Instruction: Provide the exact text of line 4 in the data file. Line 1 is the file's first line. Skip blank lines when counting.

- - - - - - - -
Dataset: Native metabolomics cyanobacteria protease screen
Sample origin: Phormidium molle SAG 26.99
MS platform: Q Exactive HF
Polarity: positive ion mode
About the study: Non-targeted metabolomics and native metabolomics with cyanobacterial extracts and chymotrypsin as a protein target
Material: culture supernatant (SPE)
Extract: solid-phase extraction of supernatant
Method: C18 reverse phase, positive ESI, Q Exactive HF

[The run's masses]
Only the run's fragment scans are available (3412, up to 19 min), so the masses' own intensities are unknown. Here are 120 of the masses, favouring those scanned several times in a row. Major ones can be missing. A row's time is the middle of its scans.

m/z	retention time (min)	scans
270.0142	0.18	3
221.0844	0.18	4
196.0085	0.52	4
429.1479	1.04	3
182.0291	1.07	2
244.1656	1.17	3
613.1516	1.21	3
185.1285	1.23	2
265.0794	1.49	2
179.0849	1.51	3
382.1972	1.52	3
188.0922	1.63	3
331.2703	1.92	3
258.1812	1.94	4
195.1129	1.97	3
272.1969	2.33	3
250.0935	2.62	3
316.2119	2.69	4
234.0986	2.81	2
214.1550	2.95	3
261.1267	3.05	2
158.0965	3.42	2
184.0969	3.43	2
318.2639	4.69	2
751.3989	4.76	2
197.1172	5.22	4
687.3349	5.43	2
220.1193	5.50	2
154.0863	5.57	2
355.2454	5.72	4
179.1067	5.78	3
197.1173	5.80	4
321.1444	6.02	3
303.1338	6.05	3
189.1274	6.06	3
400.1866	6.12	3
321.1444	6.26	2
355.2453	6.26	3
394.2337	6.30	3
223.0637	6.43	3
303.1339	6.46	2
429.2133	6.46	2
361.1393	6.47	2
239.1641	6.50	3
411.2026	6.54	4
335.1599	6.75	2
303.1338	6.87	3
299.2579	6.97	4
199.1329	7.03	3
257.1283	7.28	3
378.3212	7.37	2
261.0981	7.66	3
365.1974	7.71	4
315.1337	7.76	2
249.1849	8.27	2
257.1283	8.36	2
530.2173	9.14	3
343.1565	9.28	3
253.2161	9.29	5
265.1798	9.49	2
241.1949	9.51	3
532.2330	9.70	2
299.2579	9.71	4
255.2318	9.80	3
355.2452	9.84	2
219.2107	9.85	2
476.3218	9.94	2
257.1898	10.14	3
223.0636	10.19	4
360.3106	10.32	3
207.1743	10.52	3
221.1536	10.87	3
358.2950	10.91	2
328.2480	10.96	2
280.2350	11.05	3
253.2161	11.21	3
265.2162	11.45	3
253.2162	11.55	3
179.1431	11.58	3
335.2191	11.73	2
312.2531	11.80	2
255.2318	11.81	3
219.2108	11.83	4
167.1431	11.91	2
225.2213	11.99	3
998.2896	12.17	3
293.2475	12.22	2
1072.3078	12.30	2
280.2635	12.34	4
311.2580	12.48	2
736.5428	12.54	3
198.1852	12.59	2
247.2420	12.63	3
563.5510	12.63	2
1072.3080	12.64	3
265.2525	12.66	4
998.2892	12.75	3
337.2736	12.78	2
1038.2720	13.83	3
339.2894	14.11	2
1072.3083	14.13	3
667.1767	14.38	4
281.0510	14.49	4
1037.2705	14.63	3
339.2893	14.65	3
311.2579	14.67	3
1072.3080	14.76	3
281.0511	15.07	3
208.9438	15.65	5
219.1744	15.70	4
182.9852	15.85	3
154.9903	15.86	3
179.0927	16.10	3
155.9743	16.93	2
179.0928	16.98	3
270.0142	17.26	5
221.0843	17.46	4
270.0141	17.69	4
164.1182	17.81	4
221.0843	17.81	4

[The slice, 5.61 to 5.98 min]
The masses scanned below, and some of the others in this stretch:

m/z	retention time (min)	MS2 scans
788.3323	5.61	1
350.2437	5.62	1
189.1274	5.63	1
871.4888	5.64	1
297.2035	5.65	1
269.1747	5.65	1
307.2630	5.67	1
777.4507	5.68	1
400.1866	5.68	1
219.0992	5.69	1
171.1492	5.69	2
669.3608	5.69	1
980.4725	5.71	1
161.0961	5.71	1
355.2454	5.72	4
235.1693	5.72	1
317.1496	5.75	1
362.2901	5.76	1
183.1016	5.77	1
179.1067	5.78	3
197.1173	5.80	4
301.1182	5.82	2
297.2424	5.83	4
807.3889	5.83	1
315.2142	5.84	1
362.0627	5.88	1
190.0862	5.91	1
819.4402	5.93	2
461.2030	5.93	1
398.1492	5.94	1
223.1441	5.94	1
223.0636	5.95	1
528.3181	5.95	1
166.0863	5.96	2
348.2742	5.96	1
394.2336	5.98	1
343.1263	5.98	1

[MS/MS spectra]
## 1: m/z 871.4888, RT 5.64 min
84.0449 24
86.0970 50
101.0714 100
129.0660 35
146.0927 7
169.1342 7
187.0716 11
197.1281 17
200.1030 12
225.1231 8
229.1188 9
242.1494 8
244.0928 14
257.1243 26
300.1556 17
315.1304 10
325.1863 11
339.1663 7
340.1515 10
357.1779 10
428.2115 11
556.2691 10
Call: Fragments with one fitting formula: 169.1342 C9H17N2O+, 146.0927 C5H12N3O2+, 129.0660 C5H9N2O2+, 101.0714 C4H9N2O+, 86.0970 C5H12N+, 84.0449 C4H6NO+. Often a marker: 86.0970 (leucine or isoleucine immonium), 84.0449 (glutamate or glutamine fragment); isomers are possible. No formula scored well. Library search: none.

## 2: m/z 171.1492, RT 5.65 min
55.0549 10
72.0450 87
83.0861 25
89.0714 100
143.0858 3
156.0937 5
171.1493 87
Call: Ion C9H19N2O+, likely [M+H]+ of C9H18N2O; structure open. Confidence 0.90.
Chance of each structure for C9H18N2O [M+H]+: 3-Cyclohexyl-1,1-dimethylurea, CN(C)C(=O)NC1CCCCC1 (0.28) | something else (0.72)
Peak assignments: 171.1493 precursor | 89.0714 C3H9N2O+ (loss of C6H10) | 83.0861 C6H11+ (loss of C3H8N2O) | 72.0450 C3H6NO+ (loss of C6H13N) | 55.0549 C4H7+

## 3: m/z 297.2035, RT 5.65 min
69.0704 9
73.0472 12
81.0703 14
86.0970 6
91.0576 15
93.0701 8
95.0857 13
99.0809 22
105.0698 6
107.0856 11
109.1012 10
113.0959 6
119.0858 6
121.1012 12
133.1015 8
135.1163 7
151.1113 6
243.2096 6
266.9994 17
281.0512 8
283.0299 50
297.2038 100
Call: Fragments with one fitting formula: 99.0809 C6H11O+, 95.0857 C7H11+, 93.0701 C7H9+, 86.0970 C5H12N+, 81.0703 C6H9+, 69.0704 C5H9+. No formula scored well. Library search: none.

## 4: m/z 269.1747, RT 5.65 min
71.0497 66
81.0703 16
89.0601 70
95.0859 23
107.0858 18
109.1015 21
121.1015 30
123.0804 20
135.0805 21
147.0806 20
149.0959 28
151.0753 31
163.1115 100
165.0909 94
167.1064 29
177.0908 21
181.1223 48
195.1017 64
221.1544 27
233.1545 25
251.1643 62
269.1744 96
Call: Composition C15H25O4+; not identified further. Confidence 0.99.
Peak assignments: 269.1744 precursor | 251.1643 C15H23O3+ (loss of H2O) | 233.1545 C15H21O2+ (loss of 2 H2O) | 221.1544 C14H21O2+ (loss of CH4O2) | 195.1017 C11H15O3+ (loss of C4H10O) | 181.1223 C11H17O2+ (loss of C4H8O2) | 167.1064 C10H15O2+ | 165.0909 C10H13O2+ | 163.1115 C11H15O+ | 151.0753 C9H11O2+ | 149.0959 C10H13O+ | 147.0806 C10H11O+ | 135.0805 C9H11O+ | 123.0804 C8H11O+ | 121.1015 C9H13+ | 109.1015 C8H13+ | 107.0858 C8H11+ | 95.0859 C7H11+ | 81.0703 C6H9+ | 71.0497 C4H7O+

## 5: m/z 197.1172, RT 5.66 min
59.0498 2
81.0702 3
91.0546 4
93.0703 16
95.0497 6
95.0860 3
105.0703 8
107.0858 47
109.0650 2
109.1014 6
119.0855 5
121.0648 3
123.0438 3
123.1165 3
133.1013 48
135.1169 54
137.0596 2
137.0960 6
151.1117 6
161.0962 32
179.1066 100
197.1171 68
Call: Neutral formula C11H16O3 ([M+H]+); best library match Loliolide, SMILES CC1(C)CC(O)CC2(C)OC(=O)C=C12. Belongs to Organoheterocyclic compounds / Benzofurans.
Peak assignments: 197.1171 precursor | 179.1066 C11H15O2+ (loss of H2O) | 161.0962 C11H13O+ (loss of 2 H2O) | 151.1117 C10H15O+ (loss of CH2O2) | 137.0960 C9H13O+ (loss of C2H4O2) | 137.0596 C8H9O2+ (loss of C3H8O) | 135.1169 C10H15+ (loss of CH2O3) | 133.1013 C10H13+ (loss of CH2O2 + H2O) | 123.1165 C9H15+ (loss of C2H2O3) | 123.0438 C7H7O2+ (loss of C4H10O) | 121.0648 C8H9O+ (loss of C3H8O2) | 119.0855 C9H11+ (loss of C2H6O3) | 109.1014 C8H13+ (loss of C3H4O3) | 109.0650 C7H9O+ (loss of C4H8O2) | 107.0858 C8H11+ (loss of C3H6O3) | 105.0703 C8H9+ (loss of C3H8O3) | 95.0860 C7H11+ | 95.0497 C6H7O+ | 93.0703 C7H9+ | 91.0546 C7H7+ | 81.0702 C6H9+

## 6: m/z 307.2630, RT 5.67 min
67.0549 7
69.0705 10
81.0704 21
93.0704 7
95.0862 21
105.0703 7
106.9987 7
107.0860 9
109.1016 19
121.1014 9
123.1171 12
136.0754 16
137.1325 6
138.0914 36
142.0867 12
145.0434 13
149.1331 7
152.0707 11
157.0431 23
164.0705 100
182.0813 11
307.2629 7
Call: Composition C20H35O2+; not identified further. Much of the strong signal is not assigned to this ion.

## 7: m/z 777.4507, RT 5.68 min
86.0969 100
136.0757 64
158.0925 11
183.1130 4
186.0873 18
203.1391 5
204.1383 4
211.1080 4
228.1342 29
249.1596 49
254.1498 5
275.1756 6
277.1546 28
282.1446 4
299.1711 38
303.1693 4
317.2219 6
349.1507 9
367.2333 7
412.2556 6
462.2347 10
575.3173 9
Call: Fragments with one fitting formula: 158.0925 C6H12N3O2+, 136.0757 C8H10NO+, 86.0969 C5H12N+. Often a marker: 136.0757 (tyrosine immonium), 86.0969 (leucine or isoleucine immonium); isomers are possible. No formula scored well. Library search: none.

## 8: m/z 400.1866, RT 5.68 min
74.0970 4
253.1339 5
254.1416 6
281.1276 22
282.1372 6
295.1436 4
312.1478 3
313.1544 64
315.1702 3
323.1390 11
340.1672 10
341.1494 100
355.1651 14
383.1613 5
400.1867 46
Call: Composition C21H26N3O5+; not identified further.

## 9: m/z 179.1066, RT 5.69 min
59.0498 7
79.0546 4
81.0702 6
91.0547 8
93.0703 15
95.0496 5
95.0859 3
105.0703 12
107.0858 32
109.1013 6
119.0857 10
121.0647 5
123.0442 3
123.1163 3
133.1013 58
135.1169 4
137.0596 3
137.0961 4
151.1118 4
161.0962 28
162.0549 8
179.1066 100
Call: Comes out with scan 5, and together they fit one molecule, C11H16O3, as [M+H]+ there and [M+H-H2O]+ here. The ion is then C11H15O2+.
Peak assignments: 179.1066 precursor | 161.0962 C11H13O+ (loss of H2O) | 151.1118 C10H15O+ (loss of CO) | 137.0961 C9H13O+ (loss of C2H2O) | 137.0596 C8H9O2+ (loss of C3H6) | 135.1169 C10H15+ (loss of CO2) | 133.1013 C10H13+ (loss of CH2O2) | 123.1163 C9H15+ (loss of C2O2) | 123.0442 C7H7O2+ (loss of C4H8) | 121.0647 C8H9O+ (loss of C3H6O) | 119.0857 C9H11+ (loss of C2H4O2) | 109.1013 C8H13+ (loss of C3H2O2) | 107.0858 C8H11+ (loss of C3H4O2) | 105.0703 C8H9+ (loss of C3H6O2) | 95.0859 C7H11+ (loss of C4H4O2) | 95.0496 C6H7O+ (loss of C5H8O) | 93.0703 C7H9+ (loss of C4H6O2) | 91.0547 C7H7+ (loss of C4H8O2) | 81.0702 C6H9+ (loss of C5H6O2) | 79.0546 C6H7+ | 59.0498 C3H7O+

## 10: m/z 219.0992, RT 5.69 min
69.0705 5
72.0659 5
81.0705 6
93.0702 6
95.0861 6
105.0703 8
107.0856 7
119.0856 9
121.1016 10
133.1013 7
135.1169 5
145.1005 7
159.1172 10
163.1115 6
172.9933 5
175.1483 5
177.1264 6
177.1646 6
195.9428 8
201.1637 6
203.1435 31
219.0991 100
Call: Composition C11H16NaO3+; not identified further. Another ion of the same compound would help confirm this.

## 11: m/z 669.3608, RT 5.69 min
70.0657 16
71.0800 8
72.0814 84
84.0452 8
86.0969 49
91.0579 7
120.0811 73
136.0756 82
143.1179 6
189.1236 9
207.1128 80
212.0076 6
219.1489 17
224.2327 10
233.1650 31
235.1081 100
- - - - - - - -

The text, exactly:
Polarity: positive ion mode